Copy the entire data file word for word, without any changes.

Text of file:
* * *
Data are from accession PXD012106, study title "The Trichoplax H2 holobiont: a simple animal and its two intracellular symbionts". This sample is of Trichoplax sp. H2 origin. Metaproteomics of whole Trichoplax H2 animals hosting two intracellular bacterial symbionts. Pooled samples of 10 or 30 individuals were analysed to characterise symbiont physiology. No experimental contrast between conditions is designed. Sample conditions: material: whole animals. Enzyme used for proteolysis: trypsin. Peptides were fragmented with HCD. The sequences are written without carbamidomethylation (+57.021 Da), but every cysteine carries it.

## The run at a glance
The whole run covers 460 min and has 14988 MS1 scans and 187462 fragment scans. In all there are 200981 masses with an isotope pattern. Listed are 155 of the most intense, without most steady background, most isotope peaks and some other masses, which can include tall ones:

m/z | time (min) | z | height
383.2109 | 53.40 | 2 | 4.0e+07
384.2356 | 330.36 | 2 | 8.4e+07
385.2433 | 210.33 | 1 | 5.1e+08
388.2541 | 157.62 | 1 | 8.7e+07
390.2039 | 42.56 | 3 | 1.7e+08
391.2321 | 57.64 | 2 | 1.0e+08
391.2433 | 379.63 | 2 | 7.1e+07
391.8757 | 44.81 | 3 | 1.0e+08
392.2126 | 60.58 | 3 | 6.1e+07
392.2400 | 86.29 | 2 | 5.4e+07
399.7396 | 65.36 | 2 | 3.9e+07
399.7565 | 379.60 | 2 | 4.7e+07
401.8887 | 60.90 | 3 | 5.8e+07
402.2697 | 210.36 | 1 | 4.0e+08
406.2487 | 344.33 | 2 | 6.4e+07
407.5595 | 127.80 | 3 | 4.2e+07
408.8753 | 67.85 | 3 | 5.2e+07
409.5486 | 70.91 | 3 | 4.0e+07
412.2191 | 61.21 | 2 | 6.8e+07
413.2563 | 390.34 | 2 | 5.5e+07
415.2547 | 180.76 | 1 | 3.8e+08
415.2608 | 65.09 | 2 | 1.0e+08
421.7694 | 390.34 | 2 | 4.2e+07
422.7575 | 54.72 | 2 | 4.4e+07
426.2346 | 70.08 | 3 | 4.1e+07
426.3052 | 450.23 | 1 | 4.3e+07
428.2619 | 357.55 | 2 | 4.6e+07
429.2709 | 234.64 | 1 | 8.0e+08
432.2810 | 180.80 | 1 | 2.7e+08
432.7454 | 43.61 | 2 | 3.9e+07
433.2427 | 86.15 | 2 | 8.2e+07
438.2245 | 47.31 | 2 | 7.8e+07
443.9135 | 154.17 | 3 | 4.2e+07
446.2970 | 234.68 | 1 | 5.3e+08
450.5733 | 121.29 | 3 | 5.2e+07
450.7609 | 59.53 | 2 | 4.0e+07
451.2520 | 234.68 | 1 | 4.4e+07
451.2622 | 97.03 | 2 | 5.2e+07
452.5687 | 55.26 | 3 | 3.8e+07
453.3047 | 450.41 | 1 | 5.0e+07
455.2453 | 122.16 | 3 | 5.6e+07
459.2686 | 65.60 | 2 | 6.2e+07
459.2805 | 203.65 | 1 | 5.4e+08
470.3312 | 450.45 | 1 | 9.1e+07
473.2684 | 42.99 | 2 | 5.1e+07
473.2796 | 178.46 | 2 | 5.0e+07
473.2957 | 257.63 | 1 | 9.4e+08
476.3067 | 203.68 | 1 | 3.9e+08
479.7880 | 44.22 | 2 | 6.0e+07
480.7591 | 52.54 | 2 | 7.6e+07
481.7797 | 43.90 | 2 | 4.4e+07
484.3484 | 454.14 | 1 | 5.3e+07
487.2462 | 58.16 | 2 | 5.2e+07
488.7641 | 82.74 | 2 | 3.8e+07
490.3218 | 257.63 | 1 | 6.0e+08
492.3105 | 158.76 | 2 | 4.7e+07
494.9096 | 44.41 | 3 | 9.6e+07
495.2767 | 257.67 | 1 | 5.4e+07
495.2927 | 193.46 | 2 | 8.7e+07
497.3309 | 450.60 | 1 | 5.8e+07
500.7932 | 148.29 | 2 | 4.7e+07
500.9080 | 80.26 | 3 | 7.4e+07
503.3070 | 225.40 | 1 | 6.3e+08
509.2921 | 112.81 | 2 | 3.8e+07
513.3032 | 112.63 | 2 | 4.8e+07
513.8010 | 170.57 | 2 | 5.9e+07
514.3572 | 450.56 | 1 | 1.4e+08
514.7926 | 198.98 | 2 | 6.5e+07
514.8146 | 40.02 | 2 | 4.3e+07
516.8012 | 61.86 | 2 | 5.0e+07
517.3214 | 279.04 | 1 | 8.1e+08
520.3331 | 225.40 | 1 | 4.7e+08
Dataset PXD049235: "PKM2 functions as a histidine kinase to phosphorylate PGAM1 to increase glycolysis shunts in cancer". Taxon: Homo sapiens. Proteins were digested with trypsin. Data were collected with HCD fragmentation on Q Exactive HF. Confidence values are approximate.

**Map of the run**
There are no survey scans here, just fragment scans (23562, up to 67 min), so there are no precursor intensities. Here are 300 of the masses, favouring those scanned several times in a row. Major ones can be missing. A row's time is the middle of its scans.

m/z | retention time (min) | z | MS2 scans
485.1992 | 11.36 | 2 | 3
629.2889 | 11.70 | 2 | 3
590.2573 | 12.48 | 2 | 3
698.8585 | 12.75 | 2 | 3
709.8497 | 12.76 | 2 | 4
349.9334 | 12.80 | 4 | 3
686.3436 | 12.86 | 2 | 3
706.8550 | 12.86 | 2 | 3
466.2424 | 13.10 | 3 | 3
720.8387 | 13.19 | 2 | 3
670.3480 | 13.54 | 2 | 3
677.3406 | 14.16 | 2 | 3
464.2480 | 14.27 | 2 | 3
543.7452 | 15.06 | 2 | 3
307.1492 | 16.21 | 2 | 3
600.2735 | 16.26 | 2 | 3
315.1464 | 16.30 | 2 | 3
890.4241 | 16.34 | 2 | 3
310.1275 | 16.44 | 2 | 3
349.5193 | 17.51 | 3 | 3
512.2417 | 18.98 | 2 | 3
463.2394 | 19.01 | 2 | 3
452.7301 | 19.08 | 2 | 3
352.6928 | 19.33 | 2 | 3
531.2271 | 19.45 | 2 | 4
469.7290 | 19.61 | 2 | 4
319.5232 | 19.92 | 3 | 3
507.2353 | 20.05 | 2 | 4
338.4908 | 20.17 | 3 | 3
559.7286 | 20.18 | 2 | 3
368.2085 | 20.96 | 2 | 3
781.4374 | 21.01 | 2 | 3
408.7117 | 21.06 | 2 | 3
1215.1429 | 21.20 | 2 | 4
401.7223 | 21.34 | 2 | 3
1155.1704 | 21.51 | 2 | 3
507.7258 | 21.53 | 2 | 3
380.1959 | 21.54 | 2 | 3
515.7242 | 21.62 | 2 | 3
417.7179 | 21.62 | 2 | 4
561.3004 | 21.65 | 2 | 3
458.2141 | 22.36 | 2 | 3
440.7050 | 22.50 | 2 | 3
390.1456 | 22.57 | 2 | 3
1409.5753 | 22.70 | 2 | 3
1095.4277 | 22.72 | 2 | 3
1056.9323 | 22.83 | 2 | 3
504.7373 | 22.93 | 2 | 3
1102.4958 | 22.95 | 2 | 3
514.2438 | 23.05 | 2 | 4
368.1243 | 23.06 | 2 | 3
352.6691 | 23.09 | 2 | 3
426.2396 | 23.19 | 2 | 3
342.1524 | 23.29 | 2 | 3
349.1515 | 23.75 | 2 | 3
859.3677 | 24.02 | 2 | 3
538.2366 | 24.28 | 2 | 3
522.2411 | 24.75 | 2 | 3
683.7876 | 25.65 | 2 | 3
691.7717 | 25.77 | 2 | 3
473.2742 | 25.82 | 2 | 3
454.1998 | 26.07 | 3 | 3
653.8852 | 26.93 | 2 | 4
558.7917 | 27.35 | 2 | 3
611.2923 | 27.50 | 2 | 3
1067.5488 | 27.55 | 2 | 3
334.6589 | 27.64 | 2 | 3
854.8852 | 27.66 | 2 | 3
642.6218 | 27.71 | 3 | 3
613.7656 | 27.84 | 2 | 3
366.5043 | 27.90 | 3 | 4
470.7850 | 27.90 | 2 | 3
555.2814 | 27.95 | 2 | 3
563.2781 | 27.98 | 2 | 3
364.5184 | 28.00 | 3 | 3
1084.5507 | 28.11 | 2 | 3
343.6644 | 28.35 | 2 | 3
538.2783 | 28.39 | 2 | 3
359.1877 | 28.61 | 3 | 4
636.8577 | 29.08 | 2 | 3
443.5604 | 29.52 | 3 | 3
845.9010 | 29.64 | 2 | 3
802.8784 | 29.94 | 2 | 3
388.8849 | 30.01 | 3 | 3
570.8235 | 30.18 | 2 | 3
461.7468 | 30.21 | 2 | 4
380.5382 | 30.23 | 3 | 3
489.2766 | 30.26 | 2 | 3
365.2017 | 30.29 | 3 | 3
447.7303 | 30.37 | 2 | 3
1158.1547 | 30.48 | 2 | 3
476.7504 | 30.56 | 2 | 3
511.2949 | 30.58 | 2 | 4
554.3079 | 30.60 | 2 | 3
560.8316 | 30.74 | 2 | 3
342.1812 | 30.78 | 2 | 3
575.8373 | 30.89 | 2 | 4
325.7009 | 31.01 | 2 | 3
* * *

Data are from accession PXD012106, study title "The Trichoplax H2 holobiont: a simple animal and its two intracellular symbionts". This sample is of Trichoplax sp. H2 origin. Metaproteomics of whole Trichoplax H2 animals hosting two intracellular bacterial symbionts. Pooled samples of 10 or 30 individuals were analysed to characterise symbiont physiology. No experimental contrast between conditions is designed. Sample conditions: material: whole animals. Enzyme used for proteolysis: trypsin. Peptides were fragmented with HCD. The sequences are written without carbamidomethylation (+57.021 Da), but every cysteine carries it.

## The run at a glance
The whole run covers 460 min and has 14988 MS1 scans and 187462 fragment scans. In all there are 200981 masses with an isotope pattern. Listed are 155 of the most intense, without most steady background, most isotope peaks and some other masses, which can include tall ones:

m/z | time (min) | z | height
383.2109 | 53.40 | 2 | 4.0e+07
384.2356 | 330.36 | 2 | 8.4e+07
385.2433 | 210.33 | 1 | 5.1e+08
388.2541 | 157.62 | 1 | 8.7e+07
390.2039 | 42.56 | 3 | 1.7e+08
391.2321 | 57.64 | 2 | 1.0e+08
391.2433 | 379.63 | 2 | 7.1e+07
391.8757 | 44.81 | 3 | 1.0e+08
392.2126 | 60.58 | 3 | 6.1e+07
392.2400 | 86.29 | 2 | 5.4e+07
399.7396 | 65.36 | 2 | 3.9e+07
399.7565 | 379.60 | 2 | 4.7e+07
401.8887 | 60.90 | 3 | 5.8e+07
402.2697 | 210.36 | 1 | 4.0e+08
406.2487 | 344.33 | 2 | 6.4e+07
407.5595 | 127.80 | 3 | 4.2e+07
408.8753 | 67.85 | 3 | 5.2e+07
409.5486 | 70.91 | 3 | 4.0e+07
412.2191 | 61.21 | 2 | 6.8e+07
413.2563 | 390.34 | 2 | 5.5e+07
415.2547 | 180.76 | 1 | 3.8e+08
415.2608 | 65.09 | 2 | 1.0e+08
421.7694 | 390.34 | 2 | 4.2e+07
422.7575 | 54.72 | 2 | 4.4e+07
426.2346 | 70.08 | 3 | 4.1e+07
426.3052 | 450.23 | 1 | 4.3e+07
428.2619 | 357.55 | 2 | 4.6e+07
429.2709 | 234.64 | 1 | 8.0e+08
432.2810 | 180.80 | 1 | 2.7e+08
432.7454 | 43.61 | 2 | 3.9e+07
433.2427 | 86.15 | 2 | 8.2e+07
438.2245 | 47.31 | 2 | 7.8e+07
443.9135 | 154.17 | 3 | 4.2e+07
446.2970 | 234.68 | 1 | 5.3e+08
450.5733 | 121.29 | 3 | 5.2e+07
450.7609 | 59.53 | 2 | 4.0e+07
451.2520 | 234.68 | 1 | 4.4e+07
451.2622 | 97.03 | 2 | 5.2e+07
452.5687 | 55.26 | 3 | 3.8e+07
453.3047 | 450.41 | 1 | 5.0e+07
455.2453 | 122.16 | 3 | 5.6e+07
459.2686 | 65.60 | 2 | 6.2e+07
459.2805 | 203.65 | 1 | 5.4e+08
470.3312 | 450.45 | 1 | 9.1e+07
473.2684 | 42.99 | 2 | 5.1e+07
473.2796 | 178.46 | 2 | 5.0e+07
473.2957 | 257.63 | 1 | 9.4e+08
476.3067 | 203.68 | 1 | 3.9e+08
479.7880 | 44.22 | 2 | 6.0e+07
480.7591 | 52.54 | 2 | 7.6e+07
481.7797 | 43.90 | 2 | 4.4e+07
484.3484 | 454.14 | 1 | 5.3e+07
487.2462 | 58.16 | 2 | 5.2e+07
488.7641 | 82.74 | 2 | 3.8e+07
490.3218 | 257.63 | 1 | 6.0e+08
492.3105 | 158.76 | 2 | 4.7e+07
494.9096 | 44.41 | 3 | 9.6e+07
495.2767 | 257.67 | 1 | 5.4e+07
495.2927 | 193.46 | 2 | 8.7e+07
497.3309 | 450.60 | 1 | 5.8e+07
500.7932 | 148.29 | 2 | 4.7e+07
500.9080 | 80.26 | 3 | 7.4e+07
503.3070 | 225.40 | 1 | 6.3e+08
509.2921 | 112.81 | 2 | 3.8e+07
513.3032 | 112.63 | 2 | 4.8e+07
513.8010 | 170.57 | 2 | 5.9e+07
514.3572 | 450.56 | 1 | 1.4e+08
514.7926 | 198.98 | 2 | 6.5e+07
514.8146 | 40.02 | 2 | 4.3e+07
516.8012 | 61.86 | 2 | 5.0e+07
517.3214 | 279.04 | 1 | 8.1e+08
520.3331 | 225.40 | 1 | 4.7e+08
Dataset PXD049235: "PKM2 functions as a histidine kinase to phosphorylate PGAM1 to increase glycolysis shunts in cancer". Taxon: Homo sapiens. Proteins were digested with trypsin. Data were collected with HCD fragmentation on Q Exactive HF. Confidence values are approximate.

**Map of the run**
There are no survey scans here, just fragment scans (23562, up to 67 min), so there are no precursor intensities. Here are 300 of the masses, favouring those scanned several times in a row. Major ones can be missing. A row's time is the middle of its scans.

m/z | retention time (min) | z | MS2 scans
485.1992 | 11.36 | 2 | 3
629.2889 | 11.70 | 2 | 3
590.2573 | 12.48 | 2 | 3
698.8585 | 12.75 | 2 | 3
709.8497 | 12.76 | 2 | 4
349.9334 | 12.80 | 4 | 3
686.3436 | 12.86 | 2 | 3
706.8550 | 12.86 | 2 | 3
466.2424 | 13.10 | 3 | 3
720.8387 | 13.19 | 2 | 3
670.3480 | 13.54 | 2 | 3
677.3406 | 14.16 | 2 | 3
464.2480 | 14.27 | 2 | 3
543.7452 | 15.06 | 2 | 3
307.1492 | 16.21 | 2 | 3
600.2735 | 16.26 | 2 | 3
315.1464 | 16.30 | 2 | 3
890.4241 | 16.34 | 2 | 3
310.1275 | 16.44 | 2 | 3
349.5193 | 17.51 | 3 | 3
512.2417 | 18.98 | 2 | 3
463.2394 | 19.01 | 2 | 3
452.7301 | 19.08 | 2 | 3
352.6928 | 19.33 | 2 | 3
531.2271 | 19.45 | 2 | 4
469.7290 | 19.61 | 2 | 4
319.5232 | 19.92 | 3 | 3
507.2353 | 20.05 | 2 | 4
338.4908 | 20.17 | 3 | 3
559.7286 | 20.18 | 2 | 3
368.2085 | 20.96 | 2 | 3
781.4374 | 21.01 | 2 | 3
408.7117 | 21.06 | 2 | 3
1215.1429 | 21.20 | 2 | 4
401.7223 | 21.34 | 2 | 3
1155.1704 | 21.51 | 2 | 3
507.7258 | 21.53 | 2 | 3
380.1959 | 21.54 | 2 | 3
515.7242 | 21.62 | 2 | 3
417.7179 | 21.62 | 2 | 4
561.3004 | 21.65 | 2 | 3
458.2141 | 22.36 | 2 | 3
440.7050 | 22.50 | 2 | 3
390.1456 | 22.57 | 2 | 3
1409.5753 | 22.70 | 2 | 3
1095.4277 | 22.72 | 2 | 3
1056.9323 | 22.83 | 2 | 3
504.7373 | 22.93 | 2 | 3
1102.4958 | 22.95 | 2 | 3
514.2438 | 23.05 | 2 | 4
368.1243 | 23.06 | 2 | 3
352.6691 | 23.09 | 2 | 3
426.2396 | 23.19 | 2 | 3
342.1524 | 23.29 | 2 | 3
349.1515 | 23.75 | 2 | 3
859.3677 | 24.02 | 2 | 3
538.2366 | 24.28 | 2 | 3
522.2411 | 24.75 | 2 | 3
683.7876 | 25.65 | 2 | 3
691.7717 | 25.77 | 2 | 3
473.2742 | 25.82 | 2 | 3
454.1998 | 26.07 | 3 | 3
653.8852 | 26.93 | 2 | 4
558.7917 | 27.35 | 2 | 3
611.2923 | 27.50 | 2 | 3
1067.5488 | 27.55 | 2 | 3
334.6589 | 27.64 | 2 | 3
854.8852 | 27.66 | 2 | 3
642.6218 | 27.71 | 3 | 3
613.7656 | 27.84 | 2 | 3
366.5043 | 27.90 | 3 | 4
470.7850 | 27.90 | 2 | 3
555.2814 | 27.95 | 2 | 3
563.2781 | 27.98 | 2 | 3
364.5184 | 28.00 | 3 | 3
1084.5507 | 28.11 | 2 | 3
343.6644 | 28.35 | 2 | 3
538.2783 | 28.39 | 2 | 3
359.1877 | 28.61 | 3 | 4
636.8577 | 29.08 | 2 | 3
443.5604 | 29.52 | 3 | 3
845.9010 | 29.64 | 2 | 3
802.8784 | 29.94 | 2 | 3
388.8849 | 30.01 | 3 | 3
570.8235 | 30.18 | 2 | 3
461.7468 | 30.21 | 2 | 4
380.5382 | 30.23 | 3 | 3
489.2766 | 30.26 | 2 | 3
365.2017 | 30.29 | 3 | 3
447.7303 | 30.37 | 2 | 3
1158.1547 | 30.48 | 2 | 3
476.7504 | 30.56 | 2 | 3
511.2949 | 30.58 | 2 | 4
554.3079 | 30.60 | 2 | 3
560.8316 | 30.74 | 2 | 3
342.1812 | 30.78 | 2 | 3
575.8373 | 30.89 | 2 | 4
325.7009 | 31.01 | 2 | 3